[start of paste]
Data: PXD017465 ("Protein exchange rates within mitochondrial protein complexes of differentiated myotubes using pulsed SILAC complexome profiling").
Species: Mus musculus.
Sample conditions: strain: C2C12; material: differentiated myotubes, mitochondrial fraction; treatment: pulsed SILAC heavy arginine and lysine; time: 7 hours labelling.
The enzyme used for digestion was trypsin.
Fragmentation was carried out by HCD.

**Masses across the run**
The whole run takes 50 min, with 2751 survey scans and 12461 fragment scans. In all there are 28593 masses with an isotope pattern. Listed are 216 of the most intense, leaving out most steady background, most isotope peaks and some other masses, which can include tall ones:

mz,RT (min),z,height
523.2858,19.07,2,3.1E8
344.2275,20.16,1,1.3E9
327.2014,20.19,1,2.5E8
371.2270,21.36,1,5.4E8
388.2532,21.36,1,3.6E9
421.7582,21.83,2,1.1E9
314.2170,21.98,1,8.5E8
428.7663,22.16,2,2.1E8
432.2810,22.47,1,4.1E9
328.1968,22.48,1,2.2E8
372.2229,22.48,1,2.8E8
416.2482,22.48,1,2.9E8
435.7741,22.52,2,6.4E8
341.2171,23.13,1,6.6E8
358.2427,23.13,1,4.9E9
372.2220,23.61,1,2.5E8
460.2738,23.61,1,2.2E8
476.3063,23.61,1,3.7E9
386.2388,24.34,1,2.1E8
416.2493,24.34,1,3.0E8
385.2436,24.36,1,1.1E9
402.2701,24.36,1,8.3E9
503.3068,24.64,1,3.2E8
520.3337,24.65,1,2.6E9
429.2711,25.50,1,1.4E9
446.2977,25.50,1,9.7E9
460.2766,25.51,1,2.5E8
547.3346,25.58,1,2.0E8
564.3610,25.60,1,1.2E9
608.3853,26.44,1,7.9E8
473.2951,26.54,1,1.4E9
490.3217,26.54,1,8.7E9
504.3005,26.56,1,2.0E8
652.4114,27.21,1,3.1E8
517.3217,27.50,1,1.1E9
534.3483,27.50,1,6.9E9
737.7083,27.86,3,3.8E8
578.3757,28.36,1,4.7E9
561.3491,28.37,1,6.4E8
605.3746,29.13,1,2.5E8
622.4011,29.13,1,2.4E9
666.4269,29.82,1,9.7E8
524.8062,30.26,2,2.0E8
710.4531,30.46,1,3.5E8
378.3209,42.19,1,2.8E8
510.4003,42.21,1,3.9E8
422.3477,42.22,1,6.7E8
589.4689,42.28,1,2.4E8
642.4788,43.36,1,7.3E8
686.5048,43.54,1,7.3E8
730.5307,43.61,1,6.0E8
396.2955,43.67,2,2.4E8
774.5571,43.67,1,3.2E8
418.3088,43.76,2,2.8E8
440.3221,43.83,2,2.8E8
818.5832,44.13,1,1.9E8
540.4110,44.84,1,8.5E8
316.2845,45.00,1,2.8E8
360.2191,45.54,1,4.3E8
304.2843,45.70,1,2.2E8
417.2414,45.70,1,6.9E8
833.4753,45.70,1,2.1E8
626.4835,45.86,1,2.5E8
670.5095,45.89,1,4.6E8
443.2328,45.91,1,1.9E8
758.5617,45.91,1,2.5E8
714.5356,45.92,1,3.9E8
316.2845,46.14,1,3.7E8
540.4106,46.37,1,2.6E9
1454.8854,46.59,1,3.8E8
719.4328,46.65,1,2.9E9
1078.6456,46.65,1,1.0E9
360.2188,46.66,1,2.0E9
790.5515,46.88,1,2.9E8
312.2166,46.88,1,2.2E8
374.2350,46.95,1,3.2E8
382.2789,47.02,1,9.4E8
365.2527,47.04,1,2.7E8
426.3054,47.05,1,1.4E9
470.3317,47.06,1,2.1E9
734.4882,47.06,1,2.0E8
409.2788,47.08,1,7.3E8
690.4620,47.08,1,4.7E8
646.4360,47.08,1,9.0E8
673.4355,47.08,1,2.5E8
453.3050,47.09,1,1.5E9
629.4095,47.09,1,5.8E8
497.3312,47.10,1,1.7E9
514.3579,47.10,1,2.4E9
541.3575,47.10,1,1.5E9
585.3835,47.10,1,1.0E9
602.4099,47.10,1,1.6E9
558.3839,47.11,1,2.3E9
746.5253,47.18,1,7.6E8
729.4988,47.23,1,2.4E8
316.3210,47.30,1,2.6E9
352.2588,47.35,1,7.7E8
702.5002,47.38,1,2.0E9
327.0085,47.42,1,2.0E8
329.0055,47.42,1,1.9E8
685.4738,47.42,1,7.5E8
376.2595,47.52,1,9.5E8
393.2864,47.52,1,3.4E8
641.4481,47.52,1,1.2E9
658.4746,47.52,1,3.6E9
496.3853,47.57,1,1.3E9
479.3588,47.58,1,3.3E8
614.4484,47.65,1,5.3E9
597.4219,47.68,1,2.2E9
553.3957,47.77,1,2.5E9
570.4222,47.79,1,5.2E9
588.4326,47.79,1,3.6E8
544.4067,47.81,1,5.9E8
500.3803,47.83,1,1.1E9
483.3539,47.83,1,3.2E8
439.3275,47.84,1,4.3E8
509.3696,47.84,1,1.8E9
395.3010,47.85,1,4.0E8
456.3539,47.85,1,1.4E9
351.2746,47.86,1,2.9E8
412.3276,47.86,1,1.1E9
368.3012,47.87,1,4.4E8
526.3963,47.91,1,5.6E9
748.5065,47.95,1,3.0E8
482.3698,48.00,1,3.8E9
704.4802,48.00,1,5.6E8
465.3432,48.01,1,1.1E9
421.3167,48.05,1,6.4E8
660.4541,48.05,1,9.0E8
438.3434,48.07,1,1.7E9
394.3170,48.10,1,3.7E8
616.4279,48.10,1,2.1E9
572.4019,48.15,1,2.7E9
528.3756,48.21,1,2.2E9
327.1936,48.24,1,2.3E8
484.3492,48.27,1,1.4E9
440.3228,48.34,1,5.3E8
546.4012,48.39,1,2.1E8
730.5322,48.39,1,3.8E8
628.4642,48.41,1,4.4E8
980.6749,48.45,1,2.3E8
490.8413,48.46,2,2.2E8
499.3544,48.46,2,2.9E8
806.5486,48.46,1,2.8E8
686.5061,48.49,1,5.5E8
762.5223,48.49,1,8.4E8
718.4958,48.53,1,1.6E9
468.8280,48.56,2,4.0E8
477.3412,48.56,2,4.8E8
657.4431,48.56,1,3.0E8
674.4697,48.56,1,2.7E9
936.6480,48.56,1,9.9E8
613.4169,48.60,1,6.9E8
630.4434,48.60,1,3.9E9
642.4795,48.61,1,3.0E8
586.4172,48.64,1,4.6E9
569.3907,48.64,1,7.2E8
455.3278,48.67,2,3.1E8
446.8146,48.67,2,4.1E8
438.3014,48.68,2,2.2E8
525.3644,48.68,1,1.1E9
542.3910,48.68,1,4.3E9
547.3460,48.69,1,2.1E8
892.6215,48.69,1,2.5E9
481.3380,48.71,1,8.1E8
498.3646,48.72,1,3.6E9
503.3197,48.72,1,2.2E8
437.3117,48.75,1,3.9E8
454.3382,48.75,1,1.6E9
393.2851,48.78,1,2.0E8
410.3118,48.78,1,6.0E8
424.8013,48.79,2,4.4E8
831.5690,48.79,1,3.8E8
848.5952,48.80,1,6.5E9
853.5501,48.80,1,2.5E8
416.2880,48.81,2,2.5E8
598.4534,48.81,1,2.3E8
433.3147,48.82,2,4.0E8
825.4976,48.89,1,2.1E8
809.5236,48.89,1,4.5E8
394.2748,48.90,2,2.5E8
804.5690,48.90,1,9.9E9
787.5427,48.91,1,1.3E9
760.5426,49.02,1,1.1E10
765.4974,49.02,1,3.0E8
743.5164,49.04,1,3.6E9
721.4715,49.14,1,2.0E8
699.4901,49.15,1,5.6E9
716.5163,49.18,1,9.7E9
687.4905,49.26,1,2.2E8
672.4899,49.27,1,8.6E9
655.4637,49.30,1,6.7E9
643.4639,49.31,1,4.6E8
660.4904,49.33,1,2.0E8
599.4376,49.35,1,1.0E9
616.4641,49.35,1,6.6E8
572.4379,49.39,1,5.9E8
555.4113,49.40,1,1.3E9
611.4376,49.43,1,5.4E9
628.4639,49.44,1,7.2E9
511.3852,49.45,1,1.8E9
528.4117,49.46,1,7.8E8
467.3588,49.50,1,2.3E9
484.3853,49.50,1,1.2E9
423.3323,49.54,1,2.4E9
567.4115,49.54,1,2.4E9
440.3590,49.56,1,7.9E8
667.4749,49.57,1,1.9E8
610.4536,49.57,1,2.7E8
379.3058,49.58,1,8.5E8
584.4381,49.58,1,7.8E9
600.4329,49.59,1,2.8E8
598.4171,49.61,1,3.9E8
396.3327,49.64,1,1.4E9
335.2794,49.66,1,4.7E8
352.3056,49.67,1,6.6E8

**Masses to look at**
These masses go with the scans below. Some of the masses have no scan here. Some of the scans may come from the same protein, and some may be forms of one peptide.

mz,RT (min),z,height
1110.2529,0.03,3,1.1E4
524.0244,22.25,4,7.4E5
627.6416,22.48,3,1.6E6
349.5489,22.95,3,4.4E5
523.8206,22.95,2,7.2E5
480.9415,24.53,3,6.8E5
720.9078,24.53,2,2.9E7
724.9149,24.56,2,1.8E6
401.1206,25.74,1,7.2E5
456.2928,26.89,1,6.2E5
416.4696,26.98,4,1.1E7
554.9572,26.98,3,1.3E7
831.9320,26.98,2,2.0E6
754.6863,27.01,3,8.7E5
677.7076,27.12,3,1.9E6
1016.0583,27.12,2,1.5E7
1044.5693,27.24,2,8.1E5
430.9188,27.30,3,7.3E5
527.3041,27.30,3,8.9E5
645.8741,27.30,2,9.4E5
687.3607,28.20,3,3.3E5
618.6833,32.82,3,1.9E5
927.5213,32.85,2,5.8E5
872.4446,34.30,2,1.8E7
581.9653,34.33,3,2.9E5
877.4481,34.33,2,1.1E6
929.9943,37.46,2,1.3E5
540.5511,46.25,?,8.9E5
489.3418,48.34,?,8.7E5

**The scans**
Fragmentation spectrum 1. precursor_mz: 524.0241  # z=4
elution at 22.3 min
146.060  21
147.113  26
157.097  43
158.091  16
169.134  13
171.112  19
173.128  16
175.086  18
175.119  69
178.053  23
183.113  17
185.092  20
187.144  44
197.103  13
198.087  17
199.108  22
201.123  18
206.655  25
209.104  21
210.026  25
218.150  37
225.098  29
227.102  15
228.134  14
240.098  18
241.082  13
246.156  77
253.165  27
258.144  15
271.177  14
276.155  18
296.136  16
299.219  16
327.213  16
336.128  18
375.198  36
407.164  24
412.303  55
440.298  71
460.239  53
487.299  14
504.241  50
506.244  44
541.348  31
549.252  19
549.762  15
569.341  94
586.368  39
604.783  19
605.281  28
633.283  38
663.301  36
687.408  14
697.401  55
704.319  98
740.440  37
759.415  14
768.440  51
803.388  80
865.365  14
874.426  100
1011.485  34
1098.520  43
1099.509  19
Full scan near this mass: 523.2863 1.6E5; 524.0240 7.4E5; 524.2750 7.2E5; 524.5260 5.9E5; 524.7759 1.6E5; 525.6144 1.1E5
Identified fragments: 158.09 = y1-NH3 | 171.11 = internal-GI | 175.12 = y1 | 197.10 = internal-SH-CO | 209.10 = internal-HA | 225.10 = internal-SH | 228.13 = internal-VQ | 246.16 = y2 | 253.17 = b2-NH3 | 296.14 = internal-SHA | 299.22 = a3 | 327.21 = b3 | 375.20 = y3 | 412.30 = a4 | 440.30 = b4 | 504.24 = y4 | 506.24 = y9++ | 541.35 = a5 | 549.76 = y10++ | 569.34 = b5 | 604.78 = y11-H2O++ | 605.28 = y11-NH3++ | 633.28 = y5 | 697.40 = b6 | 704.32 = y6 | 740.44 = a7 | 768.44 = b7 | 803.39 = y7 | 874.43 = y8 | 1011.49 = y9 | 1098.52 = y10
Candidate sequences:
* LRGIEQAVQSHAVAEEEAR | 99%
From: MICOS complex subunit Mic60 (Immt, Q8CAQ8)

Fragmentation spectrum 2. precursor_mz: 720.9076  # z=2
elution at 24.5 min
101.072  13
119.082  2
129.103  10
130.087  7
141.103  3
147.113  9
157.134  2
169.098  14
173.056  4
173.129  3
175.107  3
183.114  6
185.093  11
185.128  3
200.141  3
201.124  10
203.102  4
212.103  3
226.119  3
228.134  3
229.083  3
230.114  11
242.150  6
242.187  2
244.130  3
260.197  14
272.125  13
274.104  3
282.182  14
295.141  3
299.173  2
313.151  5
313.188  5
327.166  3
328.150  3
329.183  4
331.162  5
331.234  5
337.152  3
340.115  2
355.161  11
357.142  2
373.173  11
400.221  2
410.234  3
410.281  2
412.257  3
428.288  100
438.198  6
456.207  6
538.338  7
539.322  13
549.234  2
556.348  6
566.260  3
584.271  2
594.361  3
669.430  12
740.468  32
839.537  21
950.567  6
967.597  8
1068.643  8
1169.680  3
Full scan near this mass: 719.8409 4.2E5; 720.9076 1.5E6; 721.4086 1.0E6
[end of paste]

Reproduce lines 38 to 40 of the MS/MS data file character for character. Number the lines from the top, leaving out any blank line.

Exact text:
608.3853,26.44,1,7.9E8
473.2951,26.54,1,1.4E9
490.3217,26.54,1,8.7E9